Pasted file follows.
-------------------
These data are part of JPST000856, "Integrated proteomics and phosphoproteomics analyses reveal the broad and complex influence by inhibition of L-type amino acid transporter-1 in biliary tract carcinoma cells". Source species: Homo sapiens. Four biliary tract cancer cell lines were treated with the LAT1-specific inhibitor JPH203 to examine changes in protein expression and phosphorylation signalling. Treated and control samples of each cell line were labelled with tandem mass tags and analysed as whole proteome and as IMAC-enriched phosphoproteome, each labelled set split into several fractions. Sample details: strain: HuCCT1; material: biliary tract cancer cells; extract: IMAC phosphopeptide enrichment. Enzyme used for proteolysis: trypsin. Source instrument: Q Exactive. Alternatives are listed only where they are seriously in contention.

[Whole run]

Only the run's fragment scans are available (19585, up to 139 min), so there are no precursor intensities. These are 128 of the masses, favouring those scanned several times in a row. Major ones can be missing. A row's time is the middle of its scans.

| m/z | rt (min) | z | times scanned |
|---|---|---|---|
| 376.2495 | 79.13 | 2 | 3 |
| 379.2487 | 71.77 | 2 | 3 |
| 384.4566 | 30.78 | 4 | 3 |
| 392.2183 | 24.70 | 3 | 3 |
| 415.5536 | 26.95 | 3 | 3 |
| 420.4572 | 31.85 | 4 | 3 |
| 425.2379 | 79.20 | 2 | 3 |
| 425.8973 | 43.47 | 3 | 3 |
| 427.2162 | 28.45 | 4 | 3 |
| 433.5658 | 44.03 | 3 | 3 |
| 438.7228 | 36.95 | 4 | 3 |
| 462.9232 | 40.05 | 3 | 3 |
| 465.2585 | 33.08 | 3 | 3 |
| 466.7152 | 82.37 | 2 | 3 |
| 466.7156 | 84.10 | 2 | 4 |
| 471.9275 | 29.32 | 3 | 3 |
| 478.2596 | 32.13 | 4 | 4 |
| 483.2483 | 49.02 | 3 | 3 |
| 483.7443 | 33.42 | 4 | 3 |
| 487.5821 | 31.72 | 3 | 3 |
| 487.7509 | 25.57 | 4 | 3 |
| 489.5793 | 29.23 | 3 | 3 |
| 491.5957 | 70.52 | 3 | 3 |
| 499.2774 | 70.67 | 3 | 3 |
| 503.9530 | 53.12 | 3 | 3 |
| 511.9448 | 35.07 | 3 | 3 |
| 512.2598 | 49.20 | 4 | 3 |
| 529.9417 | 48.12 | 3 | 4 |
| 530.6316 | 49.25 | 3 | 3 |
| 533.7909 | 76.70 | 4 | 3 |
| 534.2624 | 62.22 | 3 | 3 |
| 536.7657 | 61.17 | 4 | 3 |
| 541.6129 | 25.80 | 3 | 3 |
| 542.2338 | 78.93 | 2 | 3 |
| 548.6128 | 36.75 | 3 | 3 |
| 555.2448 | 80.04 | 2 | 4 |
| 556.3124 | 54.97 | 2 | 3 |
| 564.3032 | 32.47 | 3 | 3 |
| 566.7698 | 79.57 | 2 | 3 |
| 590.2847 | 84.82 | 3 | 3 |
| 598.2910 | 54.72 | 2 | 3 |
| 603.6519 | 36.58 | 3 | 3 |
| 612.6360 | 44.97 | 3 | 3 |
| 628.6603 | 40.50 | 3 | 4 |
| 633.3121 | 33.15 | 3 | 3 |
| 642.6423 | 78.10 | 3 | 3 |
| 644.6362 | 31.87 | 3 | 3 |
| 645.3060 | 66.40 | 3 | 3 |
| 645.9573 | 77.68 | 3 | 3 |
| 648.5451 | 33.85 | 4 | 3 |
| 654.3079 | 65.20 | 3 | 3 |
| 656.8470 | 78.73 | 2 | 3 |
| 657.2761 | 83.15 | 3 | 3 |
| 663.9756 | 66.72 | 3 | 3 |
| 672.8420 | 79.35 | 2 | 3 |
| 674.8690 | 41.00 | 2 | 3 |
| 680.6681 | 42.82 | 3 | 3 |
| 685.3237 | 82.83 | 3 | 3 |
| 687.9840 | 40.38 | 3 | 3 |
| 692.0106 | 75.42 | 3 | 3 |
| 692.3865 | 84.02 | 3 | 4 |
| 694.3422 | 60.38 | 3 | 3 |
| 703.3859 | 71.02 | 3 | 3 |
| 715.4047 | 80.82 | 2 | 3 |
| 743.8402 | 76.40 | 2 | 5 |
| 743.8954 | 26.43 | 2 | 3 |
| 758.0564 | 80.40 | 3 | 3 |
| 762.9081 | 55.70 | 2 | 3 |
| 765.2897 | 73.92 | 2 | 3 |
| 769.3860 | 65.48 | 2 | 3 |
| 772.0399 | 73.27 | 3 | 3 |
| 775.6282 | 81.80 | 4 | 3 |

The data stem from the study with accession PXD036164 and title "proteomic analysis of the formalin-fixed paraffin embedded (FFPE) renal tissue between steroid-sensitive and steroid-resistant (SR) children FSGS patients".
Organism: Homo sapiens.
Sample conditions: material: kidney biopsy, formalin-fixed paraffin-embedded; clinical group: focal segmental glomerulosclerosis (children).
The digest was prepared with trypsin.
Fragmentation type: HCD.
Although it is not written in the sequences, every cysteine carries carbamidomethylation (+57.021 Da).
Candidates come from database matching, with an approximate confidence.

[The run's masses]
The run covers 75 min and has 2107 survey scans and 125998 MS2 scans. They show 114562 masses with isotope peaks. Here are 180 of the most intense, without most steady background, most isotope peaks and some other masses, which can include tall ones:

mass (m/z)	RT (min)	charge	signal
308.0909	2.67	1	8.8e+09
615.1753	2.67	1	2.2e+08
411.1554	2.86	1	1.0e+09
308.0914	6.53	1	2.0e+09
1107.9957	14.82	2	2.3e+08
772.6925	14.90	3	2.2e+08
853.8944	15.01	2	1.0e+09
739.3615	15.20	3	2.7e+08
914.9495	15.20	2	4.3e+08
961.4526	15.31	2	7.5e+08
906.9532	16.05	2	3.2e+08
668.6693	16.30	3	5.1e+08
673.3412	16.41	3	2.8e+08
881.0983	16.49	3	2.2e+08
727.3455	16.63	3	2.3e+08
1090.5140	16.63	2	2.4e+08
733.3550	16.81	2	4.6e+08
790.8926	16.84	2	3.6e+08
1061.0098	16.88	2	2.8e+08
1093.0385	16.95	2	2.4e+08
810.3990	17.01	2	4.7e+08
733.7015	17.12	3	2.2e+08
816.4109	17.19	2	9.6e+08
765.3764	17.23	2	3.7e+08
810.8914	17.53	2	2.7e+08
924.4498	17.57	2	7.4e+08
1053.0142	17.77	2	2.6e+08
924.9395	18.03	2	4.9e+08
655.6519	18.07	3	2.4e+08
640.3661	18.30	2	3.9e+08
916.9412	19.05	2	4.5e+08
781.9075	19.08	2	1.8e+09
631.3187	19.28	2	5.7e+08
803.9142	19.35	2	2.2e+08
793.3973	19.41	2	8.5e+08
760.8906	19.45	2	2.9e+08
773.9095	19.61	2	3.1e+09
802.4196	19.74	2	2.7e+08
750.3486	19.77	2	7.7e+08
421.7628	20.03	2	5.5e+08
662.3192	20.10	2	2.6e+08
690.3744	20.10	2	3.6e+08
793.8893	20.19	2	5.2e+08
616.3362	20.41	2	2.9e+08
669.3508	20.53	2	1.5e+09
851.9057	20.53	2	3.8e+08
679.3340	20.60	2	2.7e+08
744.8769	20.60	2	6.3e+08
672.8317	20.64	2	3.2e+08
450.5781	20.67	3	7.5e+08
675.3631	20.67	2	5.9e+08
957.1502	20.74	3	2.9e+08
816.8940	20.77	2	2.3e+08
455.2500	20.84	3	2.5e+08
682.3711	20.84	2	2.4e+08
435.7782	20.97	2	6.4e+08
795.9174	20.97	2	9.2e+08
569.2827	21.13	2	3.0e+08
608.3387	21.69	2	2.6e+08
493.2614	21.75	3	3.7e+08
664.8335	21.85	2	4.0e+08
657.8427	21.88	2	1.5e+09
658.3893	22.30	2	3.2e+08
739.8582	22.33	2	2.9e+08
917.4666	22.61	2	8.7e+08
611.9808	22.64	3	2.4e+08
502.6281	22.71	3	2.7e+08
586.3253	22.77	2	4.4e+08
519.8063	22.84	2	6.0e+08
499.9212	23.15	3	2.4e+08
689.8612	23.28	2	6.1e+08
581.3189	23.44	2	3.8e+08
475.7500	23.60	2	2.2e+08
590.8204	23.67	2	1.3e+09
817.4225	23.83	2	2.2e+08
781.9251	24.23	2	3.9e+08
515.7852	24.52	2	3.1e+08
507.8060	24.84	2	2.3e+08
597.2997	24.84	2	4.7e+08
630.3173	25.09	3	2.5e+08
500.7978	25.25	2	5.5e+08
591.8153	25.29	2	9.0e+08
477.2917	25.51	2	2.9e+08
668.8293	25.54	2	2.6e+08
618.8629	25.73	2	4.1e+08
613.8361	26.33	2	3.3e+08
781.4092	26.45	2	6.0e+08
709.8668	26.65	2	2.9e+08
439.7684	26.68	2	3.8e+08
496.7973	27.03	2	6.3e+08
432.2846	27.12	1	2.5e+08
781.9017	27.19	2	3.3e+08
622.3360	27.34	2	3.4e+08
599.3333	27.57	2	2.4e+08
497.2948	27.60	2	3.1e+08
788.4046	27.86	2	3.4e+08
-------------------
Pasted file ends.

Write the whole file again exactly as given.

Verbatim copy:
These data are part of JPST000856, "Integrated proteomics and phosphoproteomics analyses reveal the broad and complex influence by inhibition of L-type amino acid transporter-1 in biliary tract carcinoma cells". Source species: Homo sapiens. Four biliary tract cancer cell lines were treated with the LAT1-specific inhibitor JPH203 to examine changes in protein expression and phosphorylation signalling. Treated and control samples of each cell line were labelled with tandem mass tags and analysed as whole proteome and as IMAC-enriched phosphoproteome, each labelled set split into several fractions. Sample details: strain: HuCCT1; material: biliary tract cancer cells; extract: IMAC phosphopeptide enrichment. Enzyme used for proteolysis: trypsin. Source instrument: Q Exactive. Alternatives are listed only where they are seriously in contention.

[Whole run]

Only the run's fragment scans are available (19585, up to 139 min), so there are no precursor intensities. These are 128 of the masses, favouring those scanned several times in a row. Major ones can be missing. A row's time is the middle of its scans.

| m/z | rt (min) | z | times scanned |
|---|---|---|---|
| 376.2495 | 79.13 | 2 | 3 |
| 379.2487 | 71.77 | 2 | 3 |
| 384.4566 | 30.78 | 4 | 3 |
| 392.2183 | 24.70 | 3 | 3 |
| 415.5536 | 26.95 | 3 | 3 |
| 420.4572 | 31.85 | 4 | 3 |
| 425.2379 | 79.20 | 2 | 3 |
| 425.8973 | 43.47 | 3 | 3 |
| 427.2162 | 28.45 | 4 | 3 |
| 433.5658 | 44.03 | 3 | 3 |
| 438.7228 | 36.95 | 4 | 3 |
| 462.9232 | 40.05 | 3 | 3 |
| 465.2585 | 33.08 | 3 | 3 |
| 466.7152 | 82.37 | 2 | 3 |
| 466.7156 | 84.10 | 2 | 4 |
| 471.9275 | 29.32 | 3 | 3 |
| 478.2596 | 32.13 | 4 | 4 |
| 483.2483 | 49.02 | 3 | 3 |
| 483.7443 | 33.42 | 4 | 3 |
| 487.5821 | 31.72 | 3 | 3 |
| 487.7509 | 25.57 | 4 | 3 |
| 489.5793 | 29.23 | 3 | 3 |
| 491.5957 | 70.52 | 3 | 3 |
| 499.2774 | 70.67 | 3 | 3 |
| 503.9530 | 53.12 | 3 | 3 |
| 511.9448 | 35.07 | 3 | 3 |
| 512.2598 | 49.20 | 4 | 3 |
| 529.9417 | 48.12 | 3 | 4 |
| 530.6316 | 49.25 | 3 | 3 |
| 533.7909 | 76.70 | 4 | 3 |
| 534.2624 | 62.22 | 3 | 3 |
| 536.7657 | 61.17 | 4 | 3 |
| 541.6129 | 25.80 | 3 | 3 |
| 542.2338 | 78.93 | 2 | 3 |
| 548.6128 | 36.75 | 3 | 3 |
| 555.2448 | 80.04 | 2 | 4 |
| 556.3124 | 54.97 | 2 | 3 |
| 564.3032 | 32.47 | 3 | 3 |
| 566.7698 | 79.57 | 2 | 3 |
| 590.2847 | 84.82 | 3 | 3 |
| 598.2910 | 54.72 | 2 | 3 |
| 603.6519 | 36.58 | 3 | 3 |
| 612.6360 | 44.97 | 3 | 3 |
| 628.6603 | 40.50 | 3 | 4 |
| 633.3121 | 33.15 | 3 | 3 |
| 642.6423 | 78.10 | 3 | 3 |
| 644.6362 | 31.87 | 3 | 3 |
| 645.3060 | 66.40 | 3 | 3 |
| 645.9573 | 77.68 | 3 | 3 |
| 648.5451 | 33.85 | 4 | 3 |
| 654.3079 | 65.20 | 3 | 3 |
| 656.8470 | 78.73 | 2 | 3 |
| 657.2761 | 83.15 | 3 | 3 |
| 663.9756 | 66.72 | 3 | 3 |
| 672.8420 | 79.35 | 2 | 3 |
| 674.8690 | 41.00 | 2 | 3 |
| 680.6681 | 42.82 | 3 | 3 |
| 685.3237 | 82.83 | 3 | 3 |
| 687.9840 | 40.38 | 3 | 3 |
| 692.0106 | 75.42 | 3 | 3 |
| 692.3865 | 84.02 | 3 | 4 |
| 694.3422 | 60.38 | 3 | 3 |
| 703.3859 | 71.02 | 3 | 3 |
| 715.4047 | 80.82 | 2 | 3 |
| 743.8402 | 76.40 | 2 | 5 |
| 743.8954 | 26.43 | 2 | 3 |
| 758.0564 | 80.40 | 3 | 3 |
| 762.9081 | 55.70 | 2 | 3 |
| 765.2897 | 73.92 | 2 | 3 |
| 769.3860 | 65.48 | 2 | 3 |
| 772.0399 | 73.27 | 3 | 3 |
| 775.6282 | 81.80 | 4 | 3 |

The data stem from the study with accession PXD036164 and title "proteomic analysis of the formalin-fixed paraffin embedded (FFPE) renal tissue between steroid-sensitive and steroid-resistant (SR) children FSGS patients".
Organism: Homo sapiens.
Sample conditions: material: kidney biopsy, formalin-fixed paraffin-embedded; clinical group: focal segmental glomerulosclerosis (children).
The digest was prepared with trypsin.
Fragmentation type: HCD.
Although it is not written in the sequences, every cysteine carries carbamidomethylation (+57.021 Da).
Candidates come from database matching, with an approximate confidence.

[The run's masses]
The run covers 75 min and has 2107 survey scans and 125998 MS2 scans. They show 114562 masses with isotope peaks. Here are 180 of the most intense, without most steady background, most isotope peaks and some other masses, which can include tall ones:

mass (m/z)	RT (min)	charge	signal
308.0909	2.67	1	8.8e+09
615.1753	2.67	1	2.2e+08
411.1554	2.86	1	1.0e+09
308.0914	6.53	1	2.0e+09
1107.9957	14.82	2	2.3e+08
772.6925	14.90	3	2.2e+08
853.8944	15.01	2	1.0e+09
739.3615	15.20	3	2.7e+08
914.9495	15.20	2	4.3e+08
961.4526	15.31	2	7.5e+08
906.9532	16.05	2	3.2e+08
668.6693	16.30	3	5.1e+08
673.3412	16.41	3	2.8e+08
881.0983	16.49	3	2.2e+08
727.3455	16.63	3	2.3e+08
1090.5140	16.63	2	2.4e+08
733.3550	16.81	2	4.6e+08
790.8926	16.84	2	3.6e+08
1061.0098	16.88	2	2.8e+08
1093.0385	16.95	2	2.4e+08
810.3990	17.01	2	4.7e+08
733.7015	17.12	3	2.2e+08
816.4109	17.19	2	9.6e+08
765.3764	17.23	2	3.7e+08
810.8914	17.53	2	2.7e+08
924.4498	17.57	2	7.4e+08
1053.0142	17.77	2	2.6e+08
924.9395	18.03	2	4.9e+08
655.6519	18.07	3	2.4e+08
640.3661	18.30	2	3.9e+08
916.9412	19.05	2	4.5e+08
781.9075	19.08	2	1.8e+09
631.3187	19.28	2	5.7e+08
803.9142	19.35	2	2.2e+08
793.3973	19.41	2	8.5e+08
760.8906	19.45	2	2.9e+08
773.9095	19.61	2	3.1e+09
802.4196	19.74	2	2.7e+08
750.3486	19.77	2	7.7e+08
421.7628	20.03	2	5.5e+08
662.3192	20.10	2	2.6e+08
690.3744	20.10	2	3.6e+08
793.8893	20.19	2	5.2e+08
616.3362	20.41	2	2.9e+08
669.3508	20.53	2	1.5e+09
851.9057	20.53	2	3.8e+08
679.3340	20.60	2	2.7e+08
744.8769	20.60	2	6.3e+08
672.8317	20.64	2	3.2e+08
450.5781	20.67	3	7.5e+08
675.3631	20.67	2	5.9e+08
957.1502	20.74	3	2.9e+08
816.8940	20.77	2	2.3e+08
455.2500	20.84	3	2.5e+08
682.3711	20.84	2	2.4e+08
435.7782	20.97	2	6.4e+08
795.9174	20.97	2	9.2e+08
569.2827	21.13	2	3.0e+08
608.3387	21.69	2	2.6e+08
493.2614	21.75	3	3.7e+08
664.8335	21.85	2	4.0e+08
657.8427	21.88	2	1.5e+09
658.3893	22.30	2	3.2e+08
739.8582	22.33	2	2.9e+08
917.4666	22.61	2	8.7e+08
611.9808	22.64	3	2.4e+08
502.6281	22.71	3	2.7e+08
586.3253	22.77	2	4.4e+08
519.8063	22.84	2	6.0e+08
499.9212	23.15	3	2.4e+08
689.8612	23.28	2	6.1e+08
581.3189	23.44	2	3.8e+08
475.7500	23.60	2	2.2e+08
590.8204	23.67	2	1.3e+09
817.4225	23.83	2	2.2e+08
781.9251	24.23	2	3.9e+08
515.7852	24.52	2	3.1e+08
507.8060	24.84	2	2.3e+08
597.2997	24.84	2	4.7e+08
630.3173	25.09	3	2.5e+08
500.7978	25.25	2	5.5e+08
591.8153	25.29	2	9.0e+08
477.2917	25.51	2	2.9e+08
668.8293	25.54	2	2.6e+08
618.8629	25.73	2	4.1e+08
613.8361	26.33	2	3.3e+08
781.4092	26.45	2	6.0e+08
709.8668	26.65	2	2.9e+08
439.7684	26.68	2	3.8e+08
496.7973	27.03	2	6.3e+08
432.2846	27.12	1	2.5e+08
781.9017	27.19	2	3.3e+08
622.3360	27.34	2	3.4e+08
599.3333	27.57	2	2.4e+08
497.2948	27.60	2	3.1e+08
788.4046	27.86	2	3.4e+08